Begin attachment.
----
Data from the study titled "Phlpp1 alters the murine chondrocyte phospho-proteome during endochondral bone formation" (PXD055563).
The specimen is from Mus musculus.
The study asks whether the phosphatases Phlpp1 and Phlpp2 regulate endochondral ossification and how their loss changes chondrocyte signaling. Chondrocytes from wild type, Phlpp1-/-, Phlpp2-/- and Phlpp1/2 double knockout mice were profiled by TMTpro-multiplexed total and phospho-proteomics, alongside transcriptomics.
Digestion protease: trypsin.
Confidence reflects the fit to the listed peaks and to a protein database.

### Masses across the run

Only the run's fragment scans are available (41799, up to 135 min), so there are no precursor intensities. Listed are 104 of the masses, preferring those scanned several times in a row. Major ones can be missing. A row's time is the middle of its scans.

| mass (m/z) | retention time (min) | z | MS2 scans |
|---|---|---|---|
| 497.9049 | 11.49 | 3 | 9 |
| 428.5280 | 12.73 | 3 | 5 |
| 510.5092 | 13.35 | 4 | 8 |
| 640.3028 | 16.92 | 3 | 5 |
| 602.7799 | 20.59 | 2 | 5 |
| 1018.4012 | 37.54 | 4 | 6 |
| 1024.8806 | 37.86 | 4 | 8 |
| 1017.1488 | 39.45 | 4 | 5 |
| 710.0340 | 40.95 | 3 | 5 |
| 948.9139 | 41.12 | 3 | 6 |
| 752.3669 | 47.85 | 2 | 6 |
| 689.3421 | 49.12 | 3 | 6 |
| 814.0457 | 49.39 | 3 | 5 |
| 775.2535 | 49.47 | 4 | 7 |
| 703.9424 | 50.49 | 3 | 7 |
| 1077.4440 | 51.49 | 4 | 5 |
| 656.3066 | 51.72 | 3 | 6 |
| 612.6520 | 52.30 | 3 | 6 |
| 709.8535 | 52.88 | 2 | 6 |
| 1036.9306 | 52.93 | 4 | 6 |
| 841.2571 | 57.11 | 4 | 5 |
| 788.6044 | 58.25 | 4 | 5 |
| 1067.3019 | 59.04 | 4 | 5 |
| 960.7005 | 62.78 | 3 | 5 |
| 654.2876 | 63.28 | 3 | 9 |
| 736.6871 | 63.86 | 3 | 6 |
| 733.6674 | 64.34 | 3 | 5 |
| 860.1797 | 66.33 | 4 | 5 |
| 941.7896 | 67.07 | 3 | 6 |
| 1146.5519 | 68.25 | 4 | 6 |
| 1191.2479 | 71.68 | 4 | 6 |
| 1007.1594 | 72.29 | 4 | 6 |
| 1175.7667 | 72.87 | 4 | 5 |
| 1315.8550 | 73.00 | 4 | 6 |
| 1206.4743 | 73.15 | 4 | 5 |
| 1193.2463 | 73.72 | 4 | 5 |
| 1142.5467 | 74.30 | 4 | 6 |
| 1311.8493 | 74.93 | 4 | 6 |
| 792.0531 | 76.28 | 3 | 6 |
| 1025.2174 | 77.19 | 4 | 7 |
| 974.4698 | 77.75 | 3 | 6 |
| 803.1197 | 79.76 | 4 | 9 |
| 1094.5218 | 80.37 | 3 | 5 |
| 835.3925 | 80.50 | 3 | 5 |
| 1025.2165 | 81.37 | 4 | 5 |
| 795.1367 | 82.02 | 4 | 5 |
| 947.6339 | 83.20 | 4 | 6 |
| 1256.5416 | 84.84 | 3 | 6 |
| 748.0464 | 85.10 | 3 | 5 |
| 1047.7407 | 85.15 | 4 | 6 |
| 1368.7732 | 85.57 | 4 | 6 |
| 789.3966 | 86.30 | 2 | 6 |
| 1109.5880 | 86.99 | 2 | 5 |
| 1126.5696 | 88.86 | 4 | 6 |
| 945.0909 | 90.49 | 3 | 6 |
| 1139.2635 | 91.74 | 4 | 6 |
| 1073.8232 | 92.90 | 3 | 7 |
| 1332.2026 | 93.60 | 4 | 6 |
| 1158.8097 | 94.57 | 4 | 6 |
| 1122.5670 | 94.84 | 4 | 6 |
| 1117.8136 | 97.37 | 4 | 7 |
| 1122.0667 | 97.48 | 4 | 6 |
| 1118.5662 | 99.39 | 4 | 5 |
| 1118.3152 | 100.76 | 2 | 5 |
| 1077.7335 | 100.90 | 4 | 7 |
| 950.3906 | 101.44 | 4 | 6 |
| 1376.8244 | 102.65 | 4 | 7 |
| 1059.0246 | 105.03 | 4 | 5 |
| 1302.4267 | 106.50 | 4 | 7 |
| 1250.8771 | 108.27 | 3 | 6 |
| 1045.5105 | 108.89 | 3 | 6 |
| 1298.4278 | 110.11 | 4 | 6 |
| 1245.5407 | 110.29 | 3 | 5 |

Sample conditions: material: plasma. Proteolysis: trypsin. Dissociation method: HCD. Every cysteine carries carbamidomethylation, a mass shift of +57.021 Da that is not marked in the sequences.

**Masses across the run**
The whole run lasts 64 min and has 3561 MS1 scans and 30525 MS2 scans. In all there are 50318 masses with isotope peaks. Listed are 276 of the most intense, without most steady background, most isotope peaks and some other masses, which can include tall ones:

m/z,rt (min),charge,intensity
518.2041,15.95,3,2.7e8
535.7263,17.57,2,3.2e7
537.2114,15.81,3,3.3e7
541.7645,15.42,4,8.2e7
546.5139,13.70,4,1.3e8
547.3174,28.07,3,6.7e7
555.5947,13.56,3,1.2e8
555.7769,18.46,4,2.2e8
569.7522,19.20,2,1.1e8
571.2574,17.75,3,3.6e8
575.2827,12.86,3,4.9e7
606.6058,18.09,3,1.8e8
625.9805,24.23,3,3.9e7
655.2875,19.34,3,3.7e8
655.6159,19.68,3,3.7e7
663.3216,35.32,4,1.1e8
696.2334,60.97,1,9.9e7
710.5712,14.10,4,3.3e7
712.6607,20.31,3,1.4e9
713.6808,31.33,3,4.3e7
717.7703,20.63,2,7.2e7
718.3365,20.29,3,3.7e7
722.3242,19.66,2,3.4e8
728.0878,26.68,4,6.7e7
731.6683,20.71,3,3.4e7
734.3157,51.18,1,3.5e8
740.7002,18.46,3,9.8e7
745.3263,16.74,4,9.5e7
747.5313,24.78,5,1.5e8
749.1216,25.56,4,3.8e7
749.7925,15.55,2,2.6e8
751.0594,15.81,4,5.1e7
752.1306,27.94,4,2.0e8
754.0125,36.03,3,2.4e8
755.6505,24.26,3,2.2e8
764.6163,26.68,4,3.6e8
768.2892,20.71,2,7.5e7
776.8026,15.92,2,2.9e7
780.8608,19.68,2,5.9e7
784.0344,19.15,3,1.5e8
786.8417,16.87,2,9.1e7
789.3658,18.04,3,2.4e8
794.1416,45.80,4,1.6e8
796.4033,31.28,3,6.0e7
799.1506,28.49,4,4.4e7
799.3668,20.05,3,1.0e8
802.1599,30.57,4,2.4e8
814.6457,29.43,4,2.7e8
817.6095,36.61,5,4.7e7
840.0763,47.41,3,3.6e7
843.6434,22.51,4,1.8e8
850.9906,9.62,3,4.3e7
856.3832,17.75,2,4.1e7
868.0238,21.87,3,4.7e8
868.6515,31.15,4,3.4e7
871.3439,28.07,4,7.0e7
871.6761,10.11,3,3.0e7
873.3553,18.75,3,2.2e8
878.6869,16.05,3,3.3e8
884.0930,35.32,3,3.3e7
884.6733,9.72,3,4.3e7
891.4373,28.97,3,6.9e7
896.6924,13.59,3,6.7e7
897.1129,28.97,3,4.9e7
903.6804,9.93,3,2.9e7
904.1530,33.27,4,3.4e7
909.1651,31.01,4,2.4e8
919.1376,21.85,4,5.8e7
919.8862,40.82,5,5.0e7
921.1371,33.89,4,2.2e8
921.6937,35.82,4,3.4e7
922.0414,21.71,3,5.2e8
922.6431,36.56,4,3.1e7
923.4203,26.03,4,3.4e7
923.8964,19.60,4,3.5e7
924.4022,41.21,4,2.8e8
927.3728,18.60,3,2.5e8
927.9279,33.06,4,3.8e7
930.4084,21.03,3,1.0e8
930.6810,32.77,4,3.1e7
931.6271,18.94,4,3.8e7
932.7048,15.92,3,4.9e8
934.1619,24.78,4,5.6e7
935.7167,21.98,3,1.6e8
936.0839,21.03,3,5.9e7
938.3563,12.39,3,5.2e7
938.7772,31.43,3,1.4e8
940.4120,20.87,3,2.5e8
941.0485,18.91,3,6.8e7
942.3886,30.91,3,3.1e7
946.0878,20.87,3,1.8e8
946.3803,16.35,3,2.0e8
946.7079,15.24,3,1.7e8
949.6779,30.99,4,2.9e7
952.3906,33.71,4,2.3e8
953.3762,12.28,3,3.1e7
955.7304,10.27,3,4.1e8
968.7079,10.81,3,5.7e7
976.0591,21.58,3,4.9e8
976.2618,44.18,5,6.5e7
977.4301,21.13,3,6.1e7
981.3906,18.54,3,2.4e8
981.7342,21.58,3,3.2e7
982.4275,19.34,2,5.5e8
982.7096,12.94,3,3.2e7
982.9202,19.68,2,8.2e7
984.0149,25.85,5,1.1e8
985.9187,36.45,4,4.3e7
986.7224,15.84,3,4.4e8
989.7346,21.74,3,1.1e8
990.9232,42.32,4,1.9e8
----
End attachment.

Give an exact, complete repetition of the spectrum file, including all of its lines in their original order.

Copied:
Data from the study titled "Phlpp1 alters the murine chondrocyte phospho-proteome during endochondral bone formation" (PXD055563).
The specimen is from Mus musculus.
The study asks whether the phosphatases Phlpp1 and Phlpp2 regulate endochondral ossification and how their loss changes chondrocyte signaling. Chondrocytes from wild type, Phlpp1-/-, Phlpp2-/- and Phlpp1/2 double knockout mice were profiled by TMTpro-multiplexed total and phospho-proteomics, alongside transcriptomics.
Digestion protease: trypsin.
Confidence reflects the fit to the listed peaks and to a protein database.

### Masses across the run

Only the run's fragment scans are available (41799, up to 135 min), so there are no precursor intensities. Listed are 104 of the masses, preferring those scanned several times in a row. Major ones can be missing. A row's time is the middle of its scans.

| mass (m/z) | retention time (min) | z | MS2 scans |
|---|---|---|---|
| 497.9049 | 11.49 | 3 | 9 |
| 428.5280 | 12.73 | 3 | 5 |
| 510.5092 | 13.35 | 4 | 8 |
| 640.3028 | 16.92 | 3 | 5 |
| 602.7799 | 20.59 | 2 | 5 |
| 1018.4012 | 37.54 | 4 | 6 |
| 1024.8806 | 37.86 | 4 | 8 |
| 1017.1488 | 39.45 | 4 | 5 |
| 710.0340 | 40.95 | 3 | 5 |
| 948.9139 | 41.12 | 3 | 6 |
| 752.3669 | 47.85 | 2 | 6 |
| 689.3421 | 49.12 | 3 | 6 |
| 814.0457 | 49.39 | 3 | 5 |
| 775.2535 | 49.47 | 4 | 7 |
| 703.9424 | 50.49 | 3 | 7 |
| 1077.4440 | 51.49 | 4 | 5 |
| 656.3066 | 51.72 | 3 | 6 |
| 612.6520 | 52.30 | 3 | 6 |
| 709.8535 | 52.88 | 2 | 6 |
| 1036.9306 | 52.93 | 4 | 6 |
| 841.2571 | 57.11 | 4 | 5 |
| 788.6044 | 58.25 | 4 | 5 |
| 1067.3019 | 59.04 | 4 | 5 |
| 960.7005 | 62.78 | 3 | 5 |
| 654.2876 | 63.28 | 3 | 9 |
| 736.6871 | 63.86 | 3 | 6 |
| 733.6674 | 64.34 | 3 | 5 |
| 860.1797 | 66.33 | 4 | 5 |
| 941.7896 | 67.07 | 3 | 6 |
| 1146.5519 | 68.25 | 4 | 6 |
| 1191.2479 | 71.68 | 4 | 6 |
| 1007.1594 | 72.29 | 4 | 6 |
| 1175.7667 | 72.87 | 4 | 5 |
| 1315.8550 | 73.00 | 4 | 6 |
| 1206.4743 | 73.15 | 4 | 5 |
| 1193.2463 | 73.72 | 4 | 5 |
| 1142.5467 | 74.30 | 4 | 6 |
| 1311.8493 | 74.93 | 4 | 6 |
| 792.0531 | 76.28 | 3 | 6 |
| 1025.2174 | 77.19 | 4 | 7 |
| 974.4698 | 77.75 | 3 | 6 |
| 803.1197 | 79.76 | 4 | 9 |
| 1094.5218 | 80.37 | 3 | 5 |
| 835.3925 | 80.50 | 3 | 5 |
| 1025.2165 | 81.37 | 4 | 5 |
| 795.1367 | 82.02 | 4 | 5 |
| 947.6339 | 83.20 | 4 | 6 |
| 1256.5416 | 84.84 | 3 | 6 |
| 748.0464 | 85.10 | 3 | 5 |
| 1047.7407 | 85.15 | 4 | 6 |
| 1368.7732 | 85.57 | 4 | 6 |
| 789.3966 | 86.30 | 2 | 6 |
| 1109.5880 | 86.99 | 2 | 5 |
| 1126.5696 | 88.86 | 4 | 6 |
| 945.0909 | 90.49 | 3 | 6 |
| 1139.2635 | 91.74 | 4 | 6 |
| 1073.8232 | 92.90 | 3 | 7 |
| 1332.2026 | 93.60 | 4 | 6 |
| 1158.8097 | 94.57 | 4 | 6 |
| 1122.5670 | 94.84 | 4 | 6 |
| 1117.8136 | 97.37 | 4 | 7 |
| 1122.0667 | 97.48 | 4 | 6 |
| 1118.5662 | 99.39 | 4 | 5 |
| 1118.3152 | 100.76 | 2 | 5 |
| 1077.7335 | 100.90 | 4 | 7 |
| 950.3906 | 101.44 | 4 | 6 |
| 1376.8244 | 102.65 | 4 | 7 |
| 1059.0246 | 105.03 | 4 | 5 |
| 1302.4267 | 106.50 | 4 | 7 |
| 1250.8771 | 108.27 | 3 | 6 |
| 1045.5105 | 108.89 | 3 | 6 |
| 1298.4278 | 110.11 | 4 | 6 |
| 1245.5407 | 110.29 | 3 | 5 |

Sample conditions: material: plasma. Proteolysis: trypsin. Dissociation method: HCD. Every cysteine carries carbamidomethylation, a mass shift of +57.021 Da that is not marked in the sequences.

**Masses across the run**
The whole run lasts 64 min and has 3561 MS1 scans and 30525 MS2 scans. In all there are 50318 masses with isotope peaks. Listed are 276 of the most intense, without most steady background, most isotope peaks and some other masses, which can include tall ones:

m/z,rt (min),charge,intensity
518.2041,15.95,3,2.7e8
535.7263,17.57,2,3.2e7
537.2114,15.81,3,3.3e7
541.7645,15.42,4,8.2e7
546.5139,13.70,4,1.3e8
547.3174,28.07,3,6.7e7
555.5947,13.56,3,1.2e8
555.7769,18.46,4,2.2e8
569.7522,19.20,2,1.1e8
571.2574,17.75,3,3.6e8
575.2827,12.86,3,4.9e7
606.6058,18.09,3,1.8e8
625.9805,24.23,3,3.9e7
655.2875,19.34,3,3.7e8
655.6159,19.68,3,3.7e7
663.3216,35.32,4,1.1e8
696.2334,60.97,1,9.9e7
710.5712,14.10,4,3.3e7
712.6607,20.31,3,1.4e9
713.6808,31.33,3,4.3e7
717.7703,20.63,2,7.2e7
718.3365,20.29,3,3.7e7
722.3242,19.66,2,3.4e8
728.0878,26.68,4,6.7e7
731.6683,20.71,3,3.4e7
734.3157,51.18,1,3.5e8
740.7002,18.46,3,9.8e7
745.3263,16.74,4,9.5e7
747.5313,24.78,5,1.5e8
749.1216,25.56,4,3.8e7
749.7925,15.55,2,2.6e8
751.0594,15.81,4,5.1e7
752.1306,27.94,4,2.0e8
754.0125,36.03,3,2.4e8
755.6505,24.26,3,2.2e8
764.6163,26.68,4,3.6e8
768.2892,20.71,2,7.5e7
776.8026,15.92,2,2.9e7
780.8608,19.68,2,5.9e7
784.0344,19.15,3,1.5e8
786.8417,16.87,2,9.1e7
789.3658,18.04,3,2.4e8
794.1416,45.80,4,1.6e8
796.4033,31.28,3,6.0e7
799.1506,28.49,4,4.4e7
799.3668,20.05,3,1.0e8
802.1599,30.57,4,2.4e8
814.6457,29.43,4,2.7e8
817.6095,36.61,5,4.7e7
840.0763,47.41,3,3.6e7
843.6434,22.51,4,1.8e8
850.9906,9.62,3,4.3e7
856.3832,17.75,2,4.1e7
868.0238,21.87,3,4.7e8
868.6515,31.15,4,3.4e7
871.3439,28.07,4,7.0e7
871.6761,10.11,3,3.0e7
873.3553,18.75,3,2.2e8
878.6869,16.05,3,3.3e8
884.0930,35.32,3,3.3e7
884.6733,9.72,3,4.3e7
891.4373,28.97,3,6.9e7
896.6924,13.59,3,6.7e7
897.1129,28.97,3,4.9e7
903.6804,9.93,3,2.9e7
904.1530,33.27,4,3.4e7
909.1651,31.01,4,2.4e8
919.1376,21.85,4,5.8e7
919.8862,40.82,5,5.0e7
921.1371,33.89,4,2.2e8
921.6937,35.82,4,3.4e7
922.0414,21.71,3,5.2e8
922.6431,36.56,4,3.1e7
923.4203,26.03,4,3.4e7
923.8964,19.60,4,3.5e7
924.4022,41.21,4,2.8e8
927.3728,18.60,3,2.5e8
927.9279,33.06,4,3.8e7
930.4084,21.03,3,1.0e8
930.6810,32.77,4,3.1e7
931.6271,18.94,4,3.8e7
932.7048,15.92,3,4.9e8
934.1619,24.78,4,5.6e7
935.7167,21.98,3,1.6e8
936.0839,21.03,3,5.9e7
938.3563,12.39,3,5.2e7
938.7772,31.43,3,1.4e8
940.4120,20.87,3,2.5e8
941.0485,18.91,3,6.8e7
942.3886,30.91,3,3.1e7
946.0878,20.87,3,1.8e8
946.3803,16.35,3,2.0e8
946.7079,15.24,3,1.7e8
949.6779,30.99,4,2.9e7
952.3906,33.71,4,2.3e8
953.3762,12.28,3,3.1e7
955.7304,10.27,3,4.1e8
968.7079,10.81,3,5.7e7
976.0591,21.58,3,4.9e8
976.2618,44.18,5,6.5e7
977.4301,21.13,3,6.1e7
981.3906,18.54,3,2.4e8
981.7342,21.58,3,3.2e7
982.4275,19.34,2,5.5e8
982.7096,12.94,3,3.2e7
982.9202,19.68,2,8.2e7
984.0149,25.85,5,1.1e8
985.9187,36.45,4,4.3e7
986.7224,15.84,3,4.4e8
989.7346,21.74,3,1.1e8
990.9232,42.32,4,1.9e8